It’s worth noting here that the 4Runner’s cabin, being less punched-up with metallic accenting and glowing backlighting than that of the Wrangler or Gladiator, provides drivers a much more focused forward view. Put another way, there’s less to distract you by way of visual elements all over the dashboard, making the 4Runner ideal for, say, taking in the scenery.

In the Jeep, the metal accenting and stitching is more prominently visible in the driver’s peripherals, which helps create an upscale atmosphere. The steering wheel uses richer leather, more stitching, more depth, and more metal towards a more substantial look and feel. By moving some controls to the back of the steering wheel, the forward face is more cohesive looking, with less buttons, better integrated within their surroundings.

The Wrangler’s instrument cluster is busier and less straightforward than the Toyota’s, though lovely to look at. There’s more metal, the in-screen display is more crisp, responsive, and animated, and stitched leather surrounds it on both sides. There are little styling touches designed to be nearly hidden, that you’ll encounter on occasion, presumably with a little smile.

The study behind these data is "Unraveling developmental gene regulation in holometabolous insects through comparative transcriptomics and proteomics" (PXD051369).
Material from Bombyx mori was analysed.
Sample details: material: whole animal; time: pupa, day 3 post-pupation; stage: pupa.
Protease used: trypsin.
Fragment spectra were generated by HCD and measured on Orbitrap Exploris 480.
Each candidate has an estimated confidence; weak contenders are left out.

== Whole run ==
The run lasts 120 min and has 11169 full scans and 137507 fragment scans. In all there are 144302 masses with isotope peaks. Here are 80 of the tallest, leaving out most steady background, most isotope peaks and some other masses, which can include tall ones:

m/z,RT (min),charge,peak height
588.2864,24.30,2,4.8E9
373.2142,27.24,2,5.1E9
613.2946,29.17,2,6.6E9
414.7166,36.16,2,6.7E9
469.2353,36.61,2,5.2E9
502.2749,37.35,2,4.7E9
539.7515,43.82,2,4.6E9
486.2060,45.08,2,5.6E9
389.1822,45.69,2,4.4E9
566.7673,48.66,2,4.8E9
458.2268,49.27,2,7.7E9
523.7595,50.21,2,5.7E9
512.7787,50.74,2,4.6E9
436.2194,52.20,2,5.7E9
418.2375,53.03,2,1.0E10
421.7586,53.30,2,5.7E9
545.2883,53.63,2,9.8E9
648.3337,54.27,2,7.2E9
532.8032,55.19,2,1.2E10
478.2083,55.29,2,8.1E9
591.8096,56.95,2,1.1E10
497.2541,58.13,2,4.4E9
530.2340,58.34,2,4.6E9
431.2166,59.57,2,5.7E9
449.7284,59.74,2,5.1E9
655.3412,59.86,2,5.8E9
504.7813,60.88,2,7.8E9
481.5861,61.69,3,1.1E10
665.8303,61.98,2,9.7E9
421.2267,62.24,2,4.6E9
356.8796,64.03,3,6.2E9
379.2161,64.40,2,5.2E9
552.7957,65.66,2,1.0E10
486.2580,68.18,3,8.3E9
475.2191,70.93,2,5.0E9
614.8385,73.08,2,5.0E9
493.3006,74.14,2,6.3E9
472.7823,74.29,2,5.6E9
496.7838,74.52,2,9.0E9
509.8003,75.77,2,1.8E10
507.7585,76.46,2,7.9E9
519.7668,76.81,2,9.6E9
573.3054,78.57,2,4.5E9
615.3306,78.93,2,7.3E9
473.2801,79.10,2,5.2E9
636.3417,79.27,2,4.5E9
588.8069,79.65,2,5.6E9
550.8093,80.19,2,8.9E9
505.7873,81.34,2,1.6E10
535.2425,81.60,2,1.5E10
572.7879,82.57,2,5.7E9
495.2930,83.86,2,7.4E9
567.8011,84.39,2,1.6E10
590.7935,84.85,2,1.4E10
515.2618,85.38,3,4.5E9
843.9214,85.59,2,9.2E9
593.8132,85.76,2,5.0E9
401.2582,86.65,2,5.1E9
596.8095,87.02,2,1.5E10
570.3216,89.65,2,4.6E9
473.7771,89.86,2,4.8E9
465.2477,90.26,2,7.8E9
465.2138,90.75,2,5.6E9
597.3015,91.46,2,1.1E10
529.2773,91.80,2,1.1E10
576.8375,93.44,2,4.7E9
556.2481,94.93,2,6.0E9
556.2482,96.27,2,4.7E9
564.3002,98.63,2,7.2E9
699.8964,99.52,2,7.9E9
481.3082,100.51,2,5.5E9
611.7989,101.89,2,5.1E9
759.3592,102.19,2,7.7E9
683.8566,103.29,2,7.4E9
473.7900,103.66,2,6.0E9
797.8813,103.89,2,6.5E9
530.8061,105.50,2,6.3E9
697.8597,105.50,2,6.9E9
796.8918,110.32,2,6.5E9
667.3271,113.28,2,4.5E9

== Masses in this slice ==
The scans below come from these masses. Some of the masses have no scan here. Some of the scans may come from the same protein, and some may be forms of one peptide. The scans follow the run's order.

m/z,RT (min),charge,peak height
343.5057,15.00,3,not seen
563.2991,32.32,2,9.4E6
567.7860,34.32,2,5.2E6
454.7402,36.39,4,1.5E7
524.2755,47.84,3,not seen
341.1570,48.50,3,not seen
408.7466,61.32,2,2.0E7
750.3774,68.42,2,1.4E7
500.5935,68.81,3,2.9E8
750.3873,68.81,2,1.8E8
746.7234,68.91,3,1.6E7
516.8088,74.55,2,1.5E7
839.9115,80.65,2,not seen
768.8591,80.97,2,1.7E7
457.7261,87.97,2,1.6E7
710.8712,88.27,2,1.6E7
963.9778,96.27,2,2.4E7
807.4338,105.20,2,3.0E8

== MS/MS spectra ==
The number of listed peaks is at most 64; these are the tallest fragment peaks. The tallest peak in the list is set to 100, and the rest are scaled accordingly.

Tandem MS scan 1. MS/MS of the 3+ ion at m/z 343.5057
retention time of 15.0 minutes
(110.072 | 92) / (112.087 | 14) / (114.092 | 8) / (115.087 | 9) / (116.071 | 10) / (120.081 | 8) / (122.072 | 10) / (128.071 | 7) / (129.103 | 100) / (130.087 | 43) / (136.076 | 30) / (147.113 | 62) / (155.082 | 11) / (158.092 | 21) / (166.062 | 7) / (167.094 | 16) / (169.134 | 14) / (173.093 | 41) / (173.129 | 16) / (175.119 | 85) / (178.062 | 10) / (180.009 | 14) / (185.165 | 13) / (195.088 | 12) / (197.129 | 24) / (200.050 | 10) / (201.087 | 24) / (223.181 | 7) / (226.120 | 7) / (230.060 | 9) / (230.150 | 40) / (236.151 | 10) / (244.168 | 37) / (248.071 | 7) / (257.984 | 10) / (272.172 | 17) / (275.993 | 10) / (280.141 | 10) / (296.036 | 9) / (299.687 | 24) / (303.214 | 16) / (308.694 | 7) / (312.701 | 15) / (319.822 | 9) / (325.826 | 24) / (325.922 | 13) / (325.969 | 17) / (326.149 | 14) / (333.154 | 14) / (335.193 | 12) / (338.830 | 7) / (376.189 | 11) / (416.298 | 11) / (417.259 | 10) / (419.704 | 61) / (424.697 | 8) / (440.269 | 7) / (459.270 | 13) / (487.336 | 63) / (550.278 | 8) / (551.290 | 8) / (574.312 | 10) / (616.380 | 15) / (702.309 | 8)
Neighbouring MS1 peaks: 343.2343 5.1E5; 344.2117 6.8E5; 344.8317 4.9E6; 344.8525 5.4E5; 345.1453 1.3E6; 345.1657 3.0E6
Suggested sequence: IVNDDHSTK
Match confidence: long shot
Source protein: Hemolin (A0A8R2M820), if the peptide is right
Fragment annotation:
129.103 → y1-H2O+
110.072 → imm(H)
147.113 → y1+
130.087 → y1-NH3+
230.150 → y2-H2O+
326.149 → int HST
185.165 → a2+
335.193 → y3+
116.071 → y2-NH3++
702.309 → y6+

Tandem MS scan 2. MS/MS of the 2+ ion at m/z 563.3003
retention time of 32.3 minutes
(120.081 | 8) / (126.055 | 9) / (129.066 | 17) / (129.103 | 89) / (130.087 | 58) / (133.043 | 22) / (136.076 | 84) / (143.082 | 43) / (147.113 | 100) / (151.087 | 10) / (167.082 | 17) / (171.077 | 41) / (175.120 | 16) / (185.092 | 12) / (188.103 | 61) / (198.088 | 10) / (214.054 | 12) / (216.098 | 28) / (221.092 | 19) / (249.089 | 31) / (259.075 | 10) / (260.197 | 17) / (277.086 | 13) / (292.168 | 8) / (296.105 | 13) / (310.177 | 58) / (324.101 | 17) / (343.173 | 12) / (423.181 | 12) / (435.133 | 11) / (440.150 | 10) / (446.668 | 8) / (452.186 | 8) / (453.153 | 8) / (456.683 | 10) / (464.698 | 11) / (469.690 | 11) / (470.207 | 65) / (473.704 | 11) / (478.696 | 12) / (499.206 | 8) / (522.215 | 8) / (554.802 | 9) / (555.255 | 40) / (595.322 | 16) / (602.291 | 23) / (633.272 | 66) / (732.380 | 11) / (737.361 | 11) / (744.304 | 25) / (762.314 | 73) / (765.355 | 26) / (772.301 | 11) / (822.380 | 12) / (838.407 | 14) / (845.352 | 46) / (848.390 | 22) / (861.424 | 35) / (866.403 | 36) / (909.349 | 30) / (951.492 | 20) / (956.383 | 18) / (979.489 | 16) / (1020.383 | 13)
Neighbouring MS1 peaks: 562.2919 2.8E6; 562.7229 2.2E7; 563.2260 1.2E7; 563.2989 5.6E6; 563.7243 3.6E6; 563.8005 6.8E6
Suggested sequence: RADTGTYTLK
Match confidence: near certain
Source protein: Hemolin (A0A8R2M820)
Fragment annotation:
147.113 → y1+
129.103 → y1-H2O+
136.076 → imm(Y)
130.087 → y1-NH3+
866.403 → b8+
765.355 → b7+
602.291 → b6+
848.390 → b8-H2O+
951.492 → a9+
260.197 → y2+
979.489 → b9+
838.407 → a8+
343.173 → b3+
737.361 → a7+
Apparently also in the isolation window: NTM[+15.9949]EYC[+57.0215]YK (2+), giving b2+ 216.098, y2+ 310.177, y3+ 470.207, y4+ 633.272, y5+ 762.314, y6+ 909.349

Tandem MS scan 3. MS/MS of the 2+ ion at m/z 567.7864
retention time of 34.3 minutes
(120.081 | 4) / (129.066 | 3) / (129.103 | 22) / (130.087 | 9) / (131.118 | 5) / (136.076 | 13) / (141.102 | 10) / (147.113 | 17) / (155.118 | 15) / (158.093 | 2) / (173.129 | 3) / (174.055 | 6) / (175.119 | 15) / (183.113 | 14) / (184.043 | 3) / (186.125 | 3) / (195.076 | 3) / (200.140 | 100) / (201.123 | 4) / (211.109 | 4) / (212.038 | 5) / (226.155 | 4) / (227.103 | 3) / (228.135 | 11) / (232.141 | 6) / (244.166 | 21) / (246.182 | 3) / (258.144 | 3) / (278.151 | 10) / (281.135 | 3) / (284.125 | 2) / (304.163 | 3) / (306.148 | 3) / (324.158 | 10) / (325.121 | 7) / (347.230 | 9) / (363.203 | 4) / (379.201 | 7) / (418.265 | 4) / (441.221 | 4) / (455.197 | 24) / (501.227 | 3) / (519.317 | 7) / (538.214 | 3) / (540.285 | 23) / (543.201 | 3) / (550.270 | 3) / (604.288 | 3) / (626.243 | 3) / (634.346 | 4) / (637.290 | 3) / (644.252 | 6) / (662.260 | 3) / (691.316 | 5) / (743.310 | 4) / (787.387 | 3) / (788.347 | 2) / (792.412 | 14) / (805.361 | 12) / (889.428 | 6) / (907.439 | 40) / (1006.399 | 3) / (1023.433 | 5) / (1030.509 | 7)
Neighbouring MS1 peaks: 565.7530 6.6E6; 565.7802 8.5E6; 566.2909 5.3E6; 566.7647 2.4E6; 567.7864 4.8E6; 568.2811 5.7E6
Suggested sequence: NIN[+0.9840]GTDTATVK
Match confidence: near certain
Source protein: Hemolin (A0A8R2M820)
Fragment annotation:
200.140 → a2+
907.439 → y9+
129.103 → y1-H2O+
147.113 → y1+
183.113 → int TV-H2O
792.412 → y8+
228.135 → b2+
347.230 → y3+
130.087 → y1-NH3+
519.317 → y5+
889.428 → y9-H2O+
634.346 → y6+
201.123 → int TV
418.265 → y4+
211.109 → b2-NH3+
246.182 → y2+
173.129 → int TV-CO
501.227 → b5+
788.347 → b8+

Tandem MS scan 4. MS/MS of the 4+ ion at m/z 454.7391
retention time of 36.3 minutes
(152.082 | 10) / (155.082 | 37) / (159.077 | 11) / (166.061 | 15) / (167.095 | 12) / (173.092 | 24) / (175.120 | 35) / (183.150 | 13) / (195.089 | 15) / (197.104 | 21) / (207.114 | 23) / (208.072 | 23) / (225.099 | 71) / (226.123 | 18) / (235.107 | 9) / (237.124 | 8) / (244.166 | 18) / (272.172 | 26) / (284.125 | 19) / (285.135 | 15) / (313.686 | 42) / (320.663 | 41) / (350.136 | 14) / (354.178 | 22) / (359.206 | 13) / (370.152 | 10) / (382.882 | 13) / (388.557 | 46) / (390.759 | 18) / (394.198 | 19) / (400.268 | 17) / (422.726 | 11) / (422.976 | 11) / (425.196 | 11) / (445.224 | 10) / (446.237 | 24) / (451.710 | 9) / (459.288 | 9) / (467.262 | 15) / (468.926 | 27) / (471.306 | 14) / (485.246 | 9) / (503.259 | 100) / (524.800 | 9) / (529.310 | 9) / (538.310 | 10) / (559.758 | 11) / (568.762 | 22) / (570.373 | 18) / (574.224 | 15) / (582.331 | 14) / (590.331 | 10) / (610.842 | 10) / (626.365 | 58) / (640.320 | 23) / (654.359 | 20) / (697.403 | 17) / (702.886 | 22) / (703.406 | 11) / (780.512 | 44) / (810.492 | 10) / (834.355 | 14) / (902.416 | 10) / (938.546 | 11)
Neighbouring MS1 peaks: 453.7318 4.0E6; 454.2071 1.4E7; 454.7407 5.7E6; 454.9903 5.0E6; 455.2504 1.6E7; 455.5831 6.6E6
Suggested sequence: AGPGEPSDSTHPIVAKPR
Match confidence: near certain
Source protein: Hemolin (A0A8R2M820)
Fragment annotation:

A similarly cool touch on the 4Runner is the ceiling-mounted control dials used to control some of its advanced off-road systems. Putting them overhead adds a bit of novelty to their use and helps preserve a clear and uncluttered forward dash for the driver.

Simple and straightforward, or flashy and fancy? That’s up to you. I’d recommend even die-hard brand-snobs check out both machines if they’re considering just one of them. The Wrangler’s interior is one of its biggest assets. The 4Runner TRD Pro? It’s the off-road ride quality.